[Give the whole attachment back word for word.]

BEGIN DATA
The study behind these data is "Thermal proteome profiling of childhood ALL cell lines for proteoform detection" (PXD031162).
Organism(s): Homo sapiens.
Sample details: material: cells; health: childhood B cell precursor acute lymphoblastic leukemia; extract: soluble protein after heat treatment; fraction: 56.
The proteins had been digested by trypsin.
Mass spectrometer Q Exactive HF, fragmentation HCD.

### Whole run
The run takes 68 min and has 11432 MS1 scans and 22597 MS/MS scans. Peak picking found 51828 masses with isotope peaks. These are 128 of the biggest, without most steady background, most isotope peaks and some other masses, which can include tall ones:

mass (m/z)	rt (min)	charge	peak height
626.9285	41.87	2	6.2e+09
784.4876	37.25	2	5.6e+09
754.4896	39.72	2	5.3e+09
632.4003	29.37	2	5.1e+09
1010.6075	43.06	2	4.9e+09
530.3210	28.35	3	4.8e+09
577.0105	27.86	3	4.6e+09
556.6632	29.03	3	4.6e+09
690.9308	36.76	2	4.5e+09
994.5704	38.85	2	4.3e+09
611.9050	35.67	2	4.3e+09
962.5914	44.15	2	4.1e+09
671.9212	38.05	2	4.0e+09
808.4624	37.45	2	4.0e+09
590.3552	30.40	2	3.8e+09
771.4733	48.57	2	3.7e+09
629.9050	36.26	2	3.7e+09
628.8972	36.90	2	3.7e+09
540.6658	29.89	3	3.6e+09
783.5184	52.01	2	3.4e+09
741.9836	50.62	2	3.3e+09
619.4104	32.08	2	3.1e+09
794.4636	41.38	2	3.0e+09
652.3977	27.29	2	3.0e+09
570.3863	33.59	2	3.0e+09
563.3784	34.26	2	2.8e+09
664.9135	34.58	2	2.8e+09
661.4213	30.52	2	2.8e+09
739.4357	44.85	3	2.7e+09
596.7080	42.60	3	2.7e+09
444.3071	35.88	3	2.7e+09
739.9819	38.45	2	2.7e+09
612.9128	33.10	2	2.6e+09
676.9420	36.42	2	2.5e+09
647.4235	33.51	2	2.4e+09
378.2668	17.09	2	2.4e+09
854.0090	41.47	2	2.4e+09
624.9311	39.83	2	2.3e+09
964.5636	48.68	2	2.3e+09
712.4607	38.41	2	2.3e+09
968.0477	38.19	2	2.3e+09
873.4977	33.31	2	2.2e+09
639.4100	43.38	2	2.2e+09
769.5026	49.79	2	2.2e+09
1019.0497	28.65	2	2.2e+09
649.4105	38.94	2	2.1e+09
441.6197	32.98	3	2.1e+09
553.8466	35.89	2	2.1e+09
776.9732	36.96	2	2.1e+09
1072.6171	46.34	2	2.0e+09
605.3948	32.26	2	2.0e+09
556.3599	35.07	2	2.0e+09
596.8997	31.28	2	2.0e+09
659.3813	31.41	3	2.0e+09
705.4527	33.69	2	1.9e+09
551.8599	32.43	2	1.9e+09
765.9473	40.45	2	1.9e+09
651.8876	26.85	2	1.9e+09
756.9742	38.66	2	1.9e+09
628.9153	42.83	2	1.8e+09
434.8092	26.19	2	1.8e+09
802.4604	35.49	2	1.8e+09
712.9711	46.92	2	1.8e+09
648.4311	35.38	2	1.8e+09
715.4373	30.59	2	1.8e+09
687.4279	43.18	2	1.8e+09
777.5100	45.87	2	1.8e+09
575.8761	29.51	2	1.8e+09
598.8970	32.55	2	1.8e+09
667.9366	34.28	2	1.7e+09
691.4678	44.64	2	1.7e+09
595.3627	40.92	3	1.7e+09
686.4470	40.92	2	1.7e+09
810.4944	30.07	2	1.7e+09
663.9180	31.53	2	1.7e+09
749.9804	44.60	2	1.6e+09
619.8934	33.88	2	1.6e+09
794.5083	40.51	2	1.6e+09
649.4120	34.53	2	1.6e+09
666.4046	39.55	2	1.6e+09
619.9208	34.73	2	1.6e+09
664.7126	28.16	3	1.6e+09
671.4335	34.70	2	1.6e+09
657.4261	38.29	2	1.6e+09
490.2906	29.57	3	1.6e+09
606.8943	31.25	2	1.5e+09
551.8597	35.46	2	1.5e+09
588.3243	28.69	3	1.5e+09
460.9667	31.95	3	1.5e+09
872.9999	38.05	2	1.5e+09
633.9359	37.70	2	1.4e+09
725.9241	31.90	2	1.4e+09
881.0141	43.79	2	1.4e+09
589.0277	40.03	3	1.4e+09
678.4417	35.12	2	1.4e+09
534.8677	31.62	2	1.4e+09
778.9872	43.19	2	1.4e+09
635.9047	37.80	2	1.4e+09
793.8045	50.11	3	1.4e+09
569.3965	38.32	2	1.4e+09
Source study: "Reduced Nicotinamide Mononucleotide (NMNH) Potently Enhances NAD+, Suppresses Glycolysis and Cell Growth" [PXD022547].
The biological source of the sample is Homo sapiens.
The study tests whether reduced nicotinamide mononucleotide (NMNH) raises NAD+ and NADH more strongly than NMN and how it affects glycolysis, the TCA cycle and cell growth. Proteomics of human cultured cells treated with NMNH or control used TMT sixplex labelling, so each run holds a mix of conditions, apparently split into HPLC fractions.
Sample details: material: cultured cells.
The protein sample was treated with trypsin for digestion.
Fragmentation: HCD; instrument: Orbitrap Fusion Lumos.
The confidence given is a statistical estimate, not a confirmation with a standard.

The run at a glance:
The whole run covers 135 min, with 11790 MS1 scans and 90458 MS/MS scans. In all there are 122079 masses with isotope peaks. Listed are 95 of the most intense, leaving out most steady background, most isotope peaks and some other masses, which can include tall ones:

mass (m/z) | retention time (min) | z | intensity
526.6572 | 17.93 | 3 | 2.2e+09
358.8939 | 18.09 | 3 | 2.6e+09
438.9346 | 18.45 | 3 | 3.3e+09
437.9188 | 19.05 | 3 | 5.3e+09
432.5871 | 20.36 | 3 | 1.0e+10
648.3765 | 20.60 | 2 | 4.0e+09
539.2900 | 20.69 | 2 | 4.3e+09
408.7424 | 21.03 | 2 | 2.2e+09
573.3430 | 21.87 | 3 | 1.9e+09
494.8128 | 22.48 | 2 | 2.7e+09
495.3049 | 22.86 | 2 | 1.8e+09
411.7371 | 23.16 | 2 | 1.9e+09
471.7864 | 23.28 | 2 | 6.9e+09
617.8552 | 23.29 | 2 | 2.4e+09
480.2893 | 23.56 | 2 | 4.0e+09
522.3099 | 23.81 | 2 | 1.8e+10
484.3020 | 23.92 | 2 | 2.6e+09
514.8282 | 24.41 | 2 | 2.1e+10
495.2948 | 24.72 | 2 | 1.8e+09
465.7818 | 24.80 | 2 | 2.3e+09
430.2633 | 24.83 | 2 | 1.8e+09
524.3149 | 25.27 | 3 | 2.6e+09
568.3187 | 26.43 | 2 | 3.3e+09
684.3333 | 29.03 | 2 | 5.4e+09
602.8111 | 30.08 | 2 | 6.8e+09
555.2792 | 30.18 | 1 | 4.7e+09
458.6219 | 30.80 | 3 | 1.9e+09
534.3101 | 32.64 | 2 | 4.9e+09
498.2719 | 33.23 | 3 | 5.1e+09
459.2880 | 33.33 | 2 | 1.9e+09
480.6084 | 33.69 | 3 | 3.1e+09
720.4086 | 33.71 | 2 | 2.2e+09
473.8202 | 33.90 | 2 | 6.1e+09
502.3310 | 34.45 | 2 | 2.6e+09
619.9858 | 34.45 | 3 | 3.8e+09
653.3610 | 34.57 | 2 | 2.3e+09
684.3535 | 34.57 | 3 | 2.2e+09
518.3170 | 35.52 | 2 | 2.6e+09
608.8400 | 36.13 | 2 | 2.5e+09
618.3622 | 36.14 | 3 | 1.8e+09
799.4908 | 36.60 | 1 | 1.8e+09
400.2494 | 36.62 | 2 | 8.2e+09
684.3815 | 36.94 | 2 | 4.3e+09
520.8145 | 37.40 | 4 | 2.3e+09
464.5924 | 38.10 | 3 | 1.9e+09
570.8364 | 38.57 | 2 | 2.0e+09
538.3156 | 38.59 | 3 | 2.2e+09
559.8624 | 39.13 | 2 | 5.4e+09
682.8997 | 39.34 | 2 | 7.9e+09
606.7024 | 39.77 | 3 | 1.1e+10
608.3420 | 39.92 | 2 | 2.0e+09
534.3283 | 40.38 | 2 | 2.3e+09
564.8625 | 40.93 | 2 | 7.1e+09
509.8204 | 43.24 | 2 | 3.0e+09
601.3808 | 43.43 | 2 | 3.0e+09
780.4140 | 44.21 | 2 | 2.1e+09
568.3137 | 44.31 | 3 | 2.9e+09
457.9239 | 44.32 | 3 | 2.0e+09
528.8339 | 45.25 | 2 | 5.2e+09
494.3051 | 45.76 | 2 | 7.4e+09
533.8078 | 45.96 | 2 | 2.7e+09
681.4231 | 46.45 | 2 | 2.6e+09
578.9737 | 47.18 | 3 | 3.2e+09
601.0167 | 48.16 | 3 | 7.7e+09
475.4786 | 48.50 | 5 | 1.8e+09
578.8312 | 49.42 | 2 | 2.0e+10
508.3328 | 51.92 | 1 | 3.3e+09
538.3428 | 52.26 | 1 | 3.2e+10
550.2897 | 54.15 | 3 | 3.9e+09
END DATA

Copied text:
The study behind these data is "Thermal proteome profiling of childhood ALL cell lines for proteoform detection" (PXD031162).
Organism(s): Homo sapiens.
Sample details: material: cells; health: childhood B cell precursor acute lymphoblastic leukemia; extract: soluble protein after heat treatment; fraction: 56.
The proteins had been digested by trypsin.
Mass spectrometer Q Exactive HF, fragmentation HCD.

### Whole run
The run takes 68 min and has 11432 MS1 scans and 22597 MS/MS scans. Peak picking found 51828 masses with isotope peaks. These are 128 of the biggest, without most steady background, most isotope peaks and some other masses, which can include tall ones:

mass (m/z)	rt (min)	charge	peak height
626.9285	41.87	2	6.2e+09
784.4876	37.25	2	5.6e+09
754.4896	39.72	2	5.3e+09
632.4003	29.37	2	5.1e+09
1010.6075	43.06	2	4.9e+09
530.3210	28.35	3	4.8e+09
577.0105	27.86	3	4.6e+09
556.6632	29.03	3	4.6e+09
690.9308	36.76	2	4.5e+09
994.5704	38.85	2	4.3e+09
611.9050	35.67	2	4.3e+09
962.5914	44.15	2	4.1e+09
671.9212	38.05	2	4.0e+09
808.4624	37.45	2	4.0e+09
590.3552	30.40	2	3.8e+09
771.4733	48.57	2	3.7e+09
629.9050	36.26	2	3.7e+09
628.8972	36.90	2	3.7e+09
540.6658	29.89	3	3.6e+09
783.5184	52.01	2	3.4e+09
741.9836	50.62	2	3.3e+09
619.4104	32.08	2	3.1e+09
794.4636	41.38	2	3.0e+09
652.3977	27.29	2	3.0e+09
570.3863	33.59	2	3.0e+09
563.3784	34.26	2	2.8e+09
664.9135	34.58	2	2.8e+09
661.4213	30.52	2	2.8e+09
739.4357	44.85	3	2.7e+09
596.7080	42.60	3	2.7e+09
444.3071	35.88	3	2.7e+09
739.9819	38.45	2	2.7e+09
612.9128	33.10	2	2.6e+09
676.9420	36.42	2	2.5e+09
647.4235	33.51	2	2.4e+09
378.2668	17.09	2	2.4e+09
854.0090	41.47	2	2.4e+09
624.9311	39.83	2	2.3e+09
964.5636	48.68	2	2.3e+09
712.4607	38.41	2	2.3e+09
968.0477	38.19	2	2.3e+09
873.4977	33.31	2	2.2e+09
639.4100	43.38	2	2.2e+09
769.5026	49.79	2	2.2e+09
1019.0497	28.65	2	2.2e+09
649.4105	38.94	2	2.1e+09
441.6197	32.98	3	2.1e+09
553.8466	35.89	2	2.1e+09
776.9732	36.96	2	2.1e+09
1072.6171	46.34	2	2.0e+09
605.3948	32.26	2	2.0e+09
556.3599	35.07	2	2.0e+09
596.8997	31.28	2	2.0e+09
659.3813	31.41	3	2.0e+09
705.4527	33.69	2	1.9e+09
551.8599	32.43	2	1.9e+09
765.9473	40.45	2	1.9e+09
651.8876	26.85	2	1.9e+09
756.9742	38.66	2	1.9e+09
628.9153	42.83	2	1.8e+09
434.8092	26.19	2	1.8e+09
802.4604	35.49	2	1.8e+09
712.9711	46.92	2	1.8e+09
648.4311	35.38	2	1.8e+09
715.4373	30.59	2	1.8e+09
687.4279	43.18	2	1.8e+09
777.5100	45.87	2	1.8e+09
575.8761	29.51	2	1.8e+09
598.8970	32.55	2	1.8e+09
667.9366	34.28	2	1.7e+09
691.4678	44.64	2	1.7e+09
595.3627	40.92	3	1.7e+09
686.4470	40.92	2	1.7e+09
810.4944	30.07	2	1.7e+09
663.9180	31.53	2	1.7e+09
749.9804	44.60	2	1.6e+09
619.8934	33.88	2	1.6e+09
794.5083	40.51	2	1.6e+09
649.4120	34.53	2	1.6e+09
666.4046	39.55	2	1.6e+09
619.9208	34.73	2	1.6e+09
664.7126	28.16	3	1.6e+09
671.4335	34.70	2	1.6e+09
657.4261	38.29	2	1.6e+09
490.2906	29.57	3	1.6e+09
606.8943	31.25	2	1.5e+09
551.8597	35.46	2	1.5e+09
588.3243	28.69	3	1.5e+09
460.9667	31.95	3	1.5e+09
872.9999	38.05	2	1.5e+09
633.9359	37.70	2	1.4e+09
725.9241	31.90	2	1.4e+09
881.0141	43.79	2	1.4e+09
589.0277	40.03	3	1.4e+09
678.4417	35.12	2	1.4e+09
534.8677	31.62	2	1.4e+09
778.9872	43.19	2	1.4e+09
635.9047	37.80	2	1.4e+09
793.8045	50.11	3	1.4e+09
569.3965	38.32	2	1.4e+09
Source study: "Reduced Nicotinamide Mononucleotide (NMNH) Potently Enhances NAD+, Suppresses Glycolysis and Cell Growth" [PXD022547].
The biological source of the sample is Homo sapiens.
The study tests whether reduced nicotinamide mononucleotide (NMNH) raises NAD+ and NADH more strongly than NMN and how it affects glycolysis, the TCA cycle and cell growth. Proteomics of human cultured cells treated with NMNH or control used TMT sixplex labelling, so each run holds a mix of conditions, apparently split into HPLC fractions.
Sample details: material: cultured cells.
The protein sample was treated with trypsin for digestion.
Fragmentation: HCD; instrument: Orbitrap Fusion Lumos.
The confidence given is a statistical estimate, not a confirmation with a standard.

The run at a glance:
The whole run covers 135 min, with 11790 MS1 scans and 90458 MS/MS scans. In all there are 122079 masses with isotope peaks. Listed are 95 of the most intense, leaving out most steady background, most isotope peaks and some other masses, which can include tall ones:

mass (m/z) | retention time (min) | z | intensity
526.6572 | 17.93 | 3 | 2.2e+09
358.8939 | 18.09 | 3 | 2.6e+09
438.9346 | 18.45 | 3 | 3.3e+09
437.9188 | 19.05 | 3 | 5.3e+09
432.5871 | 20.36 | 3 | 1.0e+10
648.3765 | 20.60 | 2 | 4.0e+09
539.2900 | 20.69 | 2 | 4.3e+09
408.7424 | 21.03 | 2 | 2.2e+09
573.3430 | 21.87 | 3 | 1.9e+09
494.8128 | 22.48 | 2 | 2.7e+09
495.3049 | 22.86 | 2 | 1.8e+09
411.7371 | 23.16 | 2 | 1.9e+09
471.7864 | 23.28 | 2 | 6.9e+09
617.8552 | 23.29 | 2 | 2.4e+09
480.2893 | 23.56 | 2 | 4.0e+09
522.3099 | 23.81 | 2 | 1.8e+10
484.3020 | 23.92 | 2 | 2.6e+09
514.8282 | 24.41 | 2 | 2.1e+10
495.2948 | 24.72 | 2 | 1.8e+09
465.7818 | 24.80 | 2 | 2.3e+09
430.2633 | 24.83 | 2 | 1.8e+09
524.3149 | 25.27 | 3 | 2.6e+09
568.3187 | 26.43 | 2 | 3.3e+09
684.3333 | 29.03 | 2 | 5.4e+09
602.8111 | 30.08 | 2 | 6.8e+09
555.2792 | 30.18 | 1 | 4.7e+09
458.6219 | 30.80 | 3 | 1.9e+09
534.3101 | 32.64 | 2 | 4.9e+09
498.2719 | 33.23 | 3 | 5.1e+09
459.2880 | 33.33 | 2 | 1.9e+09
480.6084 | 33.69 | 3 | 3.1e+09
720.4086 | 33.71 | 2 | 2.2e+09
473.8202 | 33.90 | 2 | 6.1e+09
502.3310 | 34.45 | 2 | 2.6e+09
619.9858 | 34.45 | 3 | 3.8e+09
653.3610 | 34.57 | 2 | 2.3e+09
684.3535 | 34.57 | 3 | 2.2e+09
518.3170 | 35.52 | 2 | 2.6e+09
608.8400 | 36.13 | 2 | 2.5e+09
618.3622 | 36.14 | 3 | 1.8e+09
799.4908 | 36.60 | 1 | 1.8e+09
400.2494 | 36.62 | 2 | 8.2e+09
684.3815 | 36.94 | 2 | 4.3e+09
520.8145 | 37.40 | 4 | 2.3e+09
464.5924 | 38.10 | 3 | 1.9e+09
570.8364 | 38.57 | 2 | 2.0e+09
538.3156 | 38.59 | 3 | 2.2e+09
559.8624 | 39.13 | 2 | 5.4e+09
682.8997 | 39.34 | 2 | 7.9e+09
606.7024 | 39.77 | 3 | 1.1e+10
608.3420 | 39.92 | 2 | 2.0e+09
534.3283 | 40.38 | 2 | 2.3e+09
564.8625 | 40.93 | 2 | 7.1e+09
509.8204 | 43.24 | 2 | 3.0e+09
601.3808 | 43.43 | 2 | 3.0e+09
780.4140 | 44.21 | 2 | 2.1e+09
568.3137 | 44.31 | 3 | 2.9e+09
457.9239 | 44.32 | 3 | 2.0e+09
528.8339 | 45.25 | 2 | 5.2e+09
494.3051 | 45.76 | 2 | 7.4e+09
533.8078 | 45.96 | 2 | 2.7e+09
681.4231 | 46.45 | 2 | 2.6e+09
578.9737 | 47.18 | 3 | 3.2e+09
601.0167 | 48.16 | 3 | 7.7e+09
475.4786 | 48.50 | 5 | 1.8e+09
578.8312 | 49.42 | 2 | 2.0e+10
508.3328 | 51.92 | 1 | 3.3e+09
538.3428 | 52.26 | 1 | 3.2e+10
550.2897 | 54.15 | 3 | 3.9e+09